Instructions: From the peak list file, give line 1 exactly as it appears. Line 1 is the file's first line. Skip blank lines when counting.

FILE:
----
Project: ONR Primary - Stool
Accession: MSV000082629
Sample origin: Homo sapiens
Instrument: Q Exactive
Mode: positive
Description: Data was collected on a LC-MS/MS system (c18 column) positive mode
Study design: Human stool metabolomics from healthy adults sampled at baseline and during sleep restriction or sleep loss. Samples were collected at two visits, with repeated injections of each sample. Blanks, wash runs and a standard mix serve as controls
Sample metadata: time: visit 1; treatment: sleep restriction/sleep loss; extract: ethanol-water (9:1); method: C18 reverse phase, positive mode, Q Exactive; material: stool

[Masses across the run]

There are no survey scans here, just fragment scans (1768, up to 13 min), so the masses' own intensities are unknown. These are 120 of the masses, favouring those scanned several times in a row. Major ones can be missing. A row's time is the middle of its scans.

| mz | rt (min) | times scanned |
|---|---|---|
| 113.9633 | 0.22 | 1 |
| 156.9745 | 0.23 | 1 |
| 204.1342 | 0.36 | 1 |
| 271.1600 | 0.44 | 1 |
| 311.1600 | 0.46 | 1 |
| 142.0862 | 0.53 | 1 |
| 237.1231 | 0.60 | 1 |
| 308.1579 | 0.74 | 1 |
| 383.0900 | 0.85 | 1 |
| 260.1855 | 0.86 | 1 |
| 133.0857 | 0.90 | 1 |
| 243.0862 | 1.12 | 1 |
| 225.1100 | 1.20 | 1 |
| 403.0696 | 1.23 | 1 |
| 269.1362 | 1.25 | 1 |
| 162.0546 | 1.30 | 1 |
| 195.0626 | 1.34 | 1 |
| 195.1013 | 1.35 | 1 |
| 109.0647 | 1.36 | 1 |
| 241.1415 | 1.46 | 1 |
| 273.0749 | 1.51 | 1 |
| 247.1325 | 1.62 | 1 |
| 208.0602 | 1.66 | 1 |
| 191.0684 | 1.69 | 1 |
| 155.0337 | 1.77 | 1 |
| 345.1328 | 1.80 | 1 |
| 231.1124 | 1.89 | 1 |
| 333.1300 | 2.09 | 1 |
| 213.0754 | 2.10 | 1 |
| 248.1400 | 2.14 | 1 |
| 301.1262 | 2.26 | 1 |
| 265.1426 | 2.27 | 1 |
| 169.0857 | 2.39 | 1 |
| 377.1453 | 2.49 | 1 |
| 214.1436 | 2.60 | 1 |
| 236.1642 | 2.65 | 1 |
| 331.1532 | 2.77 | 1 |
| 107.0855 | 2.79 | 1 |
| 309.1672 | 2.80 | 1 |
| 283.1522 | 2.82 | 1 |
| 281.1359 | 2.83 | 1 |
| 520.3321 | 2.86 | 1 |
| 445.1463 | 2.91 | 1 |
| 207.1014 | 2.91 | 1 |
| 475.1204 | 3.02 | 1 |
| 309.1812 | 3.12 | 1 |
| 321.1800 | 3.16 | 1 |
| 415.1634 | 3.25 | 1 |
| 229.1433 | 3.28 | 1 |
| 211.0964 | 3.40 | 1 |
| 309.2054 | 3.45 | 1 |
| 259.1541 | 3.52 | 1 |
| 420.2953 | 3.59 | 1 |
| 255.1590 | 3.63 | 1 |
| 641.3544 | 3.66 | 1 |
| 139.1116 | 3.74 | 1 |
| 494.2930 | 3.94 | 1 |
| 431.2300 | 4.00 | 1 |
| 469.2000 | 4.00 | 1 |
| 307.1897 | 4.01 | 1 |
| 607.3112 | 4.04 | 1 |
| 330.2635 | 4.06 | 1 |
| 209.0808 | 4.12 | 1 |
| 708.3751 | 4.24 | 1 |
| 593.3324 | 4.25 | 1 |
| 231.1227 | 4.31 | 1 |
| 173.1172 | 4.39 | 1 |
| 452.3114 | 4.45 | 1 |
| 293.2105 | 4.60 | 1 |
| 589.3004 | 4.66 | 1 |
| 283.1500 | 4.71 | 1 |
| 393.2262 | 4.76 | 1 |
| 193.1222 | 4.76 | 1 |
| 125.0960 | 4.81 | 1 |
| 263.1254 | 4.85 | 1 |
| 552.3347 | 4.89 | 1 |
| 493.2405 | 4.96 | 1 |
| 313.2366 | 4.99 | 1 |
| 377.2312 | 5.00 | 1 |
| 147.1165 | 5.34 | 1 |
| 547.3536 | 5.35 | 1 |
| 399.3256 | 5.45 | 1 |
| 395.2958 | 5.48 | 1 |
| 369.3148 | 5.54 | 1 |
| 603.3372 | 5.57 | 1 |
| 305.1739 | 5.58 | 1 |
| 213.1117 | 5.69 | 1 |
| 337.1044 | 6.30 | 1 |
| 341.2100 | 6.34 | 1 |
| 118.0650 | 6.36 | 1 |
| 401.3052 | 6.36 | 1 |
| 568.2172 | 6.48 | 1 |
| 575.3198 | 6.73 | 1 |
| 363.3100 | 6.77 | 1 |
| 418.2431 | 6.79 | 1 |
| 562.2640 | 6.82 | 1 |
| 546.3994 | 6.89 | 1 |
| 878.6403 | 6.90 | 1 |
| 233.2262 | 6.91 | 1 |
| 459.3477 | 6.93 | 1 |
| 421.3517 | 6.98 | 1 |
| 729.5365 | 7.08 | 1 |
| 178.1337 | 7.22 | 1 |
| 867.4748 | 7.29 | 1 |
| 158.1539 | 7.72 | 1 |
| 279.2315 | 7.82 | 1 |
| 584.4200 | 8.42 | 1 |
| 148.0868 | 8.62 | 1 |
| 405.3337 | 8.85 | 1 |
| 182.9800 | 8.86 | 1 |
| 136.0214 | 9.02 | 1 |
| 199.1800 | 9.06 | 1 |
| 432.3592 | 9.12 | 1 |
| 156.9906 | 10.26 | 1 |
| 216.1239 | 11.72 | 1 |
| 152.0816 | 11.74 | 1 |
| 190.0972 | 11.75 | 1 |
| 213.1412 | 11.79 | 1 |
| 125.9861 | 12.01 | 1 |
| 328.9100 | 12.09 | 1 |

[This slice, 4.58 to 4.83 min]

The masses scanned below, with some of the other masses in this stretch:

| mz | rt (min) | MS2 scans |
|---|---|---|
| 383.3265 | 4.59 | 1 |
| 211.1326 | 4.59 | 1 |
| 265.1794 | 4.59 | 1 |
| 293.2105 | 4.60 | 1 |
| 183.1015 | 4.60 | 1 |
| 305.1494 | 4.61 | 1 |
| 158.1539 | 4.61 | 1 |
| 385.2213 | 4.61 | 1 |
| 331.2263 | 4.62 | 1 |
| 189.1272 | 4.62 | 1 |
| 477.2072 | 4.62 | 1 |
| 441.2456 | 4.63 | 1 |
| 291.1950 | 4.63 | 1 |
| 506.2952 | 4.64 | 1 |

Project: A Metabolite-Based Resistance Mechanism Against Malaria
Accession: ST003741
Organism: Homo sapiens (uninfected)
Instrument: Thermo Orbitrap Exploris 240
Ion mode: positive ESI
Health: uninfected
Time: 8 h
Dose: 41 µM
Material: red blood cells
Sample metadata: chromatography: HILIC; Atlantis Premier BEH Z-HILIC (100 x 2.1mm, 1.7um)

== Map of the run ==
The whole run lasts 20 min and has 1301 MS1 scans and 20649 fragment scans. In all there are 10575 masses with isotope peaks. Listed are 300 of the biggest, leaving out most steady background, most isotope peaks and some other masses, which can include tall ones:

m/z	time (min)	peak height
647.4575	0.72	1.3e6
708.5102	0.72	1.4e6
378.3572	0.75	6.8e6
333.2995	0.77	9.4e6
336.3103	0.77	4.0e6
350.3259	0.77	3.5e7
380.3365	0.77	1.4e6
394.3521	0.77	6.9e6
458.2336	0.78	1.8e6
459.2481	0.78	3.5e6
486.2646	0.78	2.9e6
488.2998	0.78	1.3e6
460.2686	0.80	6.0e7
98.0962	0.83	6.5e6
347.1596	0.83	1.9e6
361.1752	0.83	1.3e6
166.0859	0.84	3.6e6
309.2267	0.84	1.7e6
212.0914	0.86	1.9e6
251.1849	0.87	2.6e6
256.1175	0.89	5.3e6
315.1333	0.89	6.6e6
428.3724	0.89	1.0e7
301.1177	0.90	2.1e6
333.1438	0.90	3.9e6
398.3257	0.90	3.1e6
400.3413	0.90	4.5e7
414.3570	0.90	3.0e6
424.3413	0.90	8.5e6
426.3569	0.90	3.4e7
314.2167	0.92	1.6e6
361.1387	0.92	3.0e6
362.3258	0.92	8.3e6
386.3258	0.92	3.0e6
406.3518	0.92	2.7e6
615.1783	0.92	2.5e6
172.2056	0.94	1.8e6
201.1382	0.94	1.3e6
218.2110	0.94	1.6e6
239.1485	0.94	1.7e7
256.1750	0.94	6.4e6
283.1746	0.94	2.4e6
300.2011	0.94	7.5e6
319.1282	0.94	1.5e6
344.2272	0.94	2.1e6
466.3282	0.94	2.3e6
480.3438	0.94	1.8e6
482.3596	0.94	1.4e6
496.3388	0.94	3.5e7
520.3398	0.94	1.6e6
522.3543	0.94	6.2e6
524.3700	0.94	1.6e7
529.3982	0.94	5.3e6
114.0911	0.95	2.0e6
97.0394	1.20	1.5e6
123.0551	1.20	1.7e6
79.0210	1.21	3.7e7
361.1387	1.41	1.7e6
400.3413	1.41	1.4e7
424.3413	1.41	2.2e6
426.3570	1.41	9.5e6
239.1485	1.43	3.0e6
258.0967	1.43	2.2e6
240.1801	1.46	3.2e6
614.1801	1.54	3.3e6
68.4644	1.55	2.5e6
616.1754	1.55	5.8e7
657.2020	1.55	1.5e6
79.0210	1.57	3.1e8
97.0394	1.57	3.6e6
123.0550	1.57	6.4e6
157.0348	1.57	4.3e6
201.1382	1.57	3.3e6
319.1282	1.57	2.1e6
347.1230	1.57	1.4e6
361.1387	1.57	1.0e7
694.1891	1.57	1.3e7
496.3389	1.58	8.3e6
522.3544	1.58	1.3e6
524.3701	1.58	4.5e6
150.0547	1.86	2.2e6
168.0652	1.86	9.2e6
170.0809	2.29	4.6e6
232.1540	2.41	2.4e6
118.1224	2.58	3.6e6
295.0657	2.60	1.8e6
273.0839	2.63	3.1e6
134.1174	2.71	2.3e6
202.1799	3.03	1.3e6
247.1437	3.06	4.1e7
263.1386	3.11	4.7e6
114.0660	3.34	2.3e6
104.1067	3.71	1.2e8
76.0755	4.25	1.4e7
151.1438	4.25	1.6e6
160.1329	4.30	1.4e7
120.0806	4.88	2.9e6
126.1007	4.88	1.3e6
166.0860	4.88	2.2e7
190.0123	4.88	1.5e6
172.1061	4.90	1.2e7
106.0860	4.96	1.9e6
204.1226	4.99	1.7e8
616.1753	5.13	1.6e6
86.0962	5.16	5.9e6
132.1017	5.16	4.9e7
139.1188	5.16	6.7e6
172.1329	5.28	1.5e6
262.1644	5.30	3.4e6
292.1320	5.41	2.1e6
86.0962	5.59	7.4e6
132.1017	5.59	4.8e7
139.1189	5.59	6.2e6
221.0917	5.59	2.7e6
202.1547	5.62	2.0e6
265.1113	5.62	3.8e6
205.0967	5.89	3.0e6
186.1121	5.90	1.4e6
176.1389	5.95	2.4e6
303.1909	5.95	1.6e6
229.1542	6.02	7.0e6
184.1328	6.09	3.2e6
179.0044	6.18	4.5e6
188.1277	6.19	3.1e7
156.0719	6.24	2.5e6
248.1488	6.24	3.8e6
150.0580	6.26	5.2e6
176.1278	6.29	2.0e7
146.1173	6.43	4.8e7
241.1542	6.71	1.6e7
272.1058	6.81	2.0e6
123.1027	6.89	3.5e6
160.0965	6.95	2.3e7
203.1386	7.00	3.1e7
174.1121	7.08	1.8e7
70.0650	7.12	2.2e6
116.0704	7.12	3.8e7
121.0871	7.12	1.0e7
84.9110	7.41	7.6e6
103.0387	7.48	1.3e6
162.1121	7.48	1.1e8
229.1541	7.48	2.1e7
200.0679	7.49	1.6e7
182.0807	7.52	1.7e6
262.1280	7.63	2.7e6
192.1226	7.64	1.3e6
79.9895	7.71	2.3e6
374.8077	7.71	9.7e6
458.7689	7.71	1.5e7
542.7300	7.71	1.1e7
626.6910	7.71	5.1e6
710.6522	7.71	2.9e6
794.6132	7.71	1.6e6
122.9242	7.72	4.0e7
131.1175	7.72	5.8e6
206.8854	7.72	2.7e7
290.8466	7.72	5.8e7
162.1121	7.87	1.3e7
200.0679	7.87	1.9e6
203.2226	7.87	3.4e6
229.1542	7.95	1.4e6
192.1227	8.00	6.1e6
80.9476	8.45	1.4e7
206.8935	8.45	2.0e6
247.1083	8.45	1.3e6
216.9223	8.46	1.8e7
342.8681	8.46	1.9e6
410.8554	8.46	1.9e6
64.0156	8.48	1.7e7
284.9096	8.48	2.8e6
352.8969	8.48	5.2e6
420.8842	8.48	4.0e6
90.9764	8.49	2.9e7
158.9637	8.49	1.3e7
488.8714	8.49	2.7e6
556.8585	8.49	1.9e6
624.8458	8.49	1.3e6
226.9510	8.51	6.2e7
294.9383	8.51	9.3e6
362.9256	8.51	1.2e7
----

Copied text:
Project: ONR Primary - Stool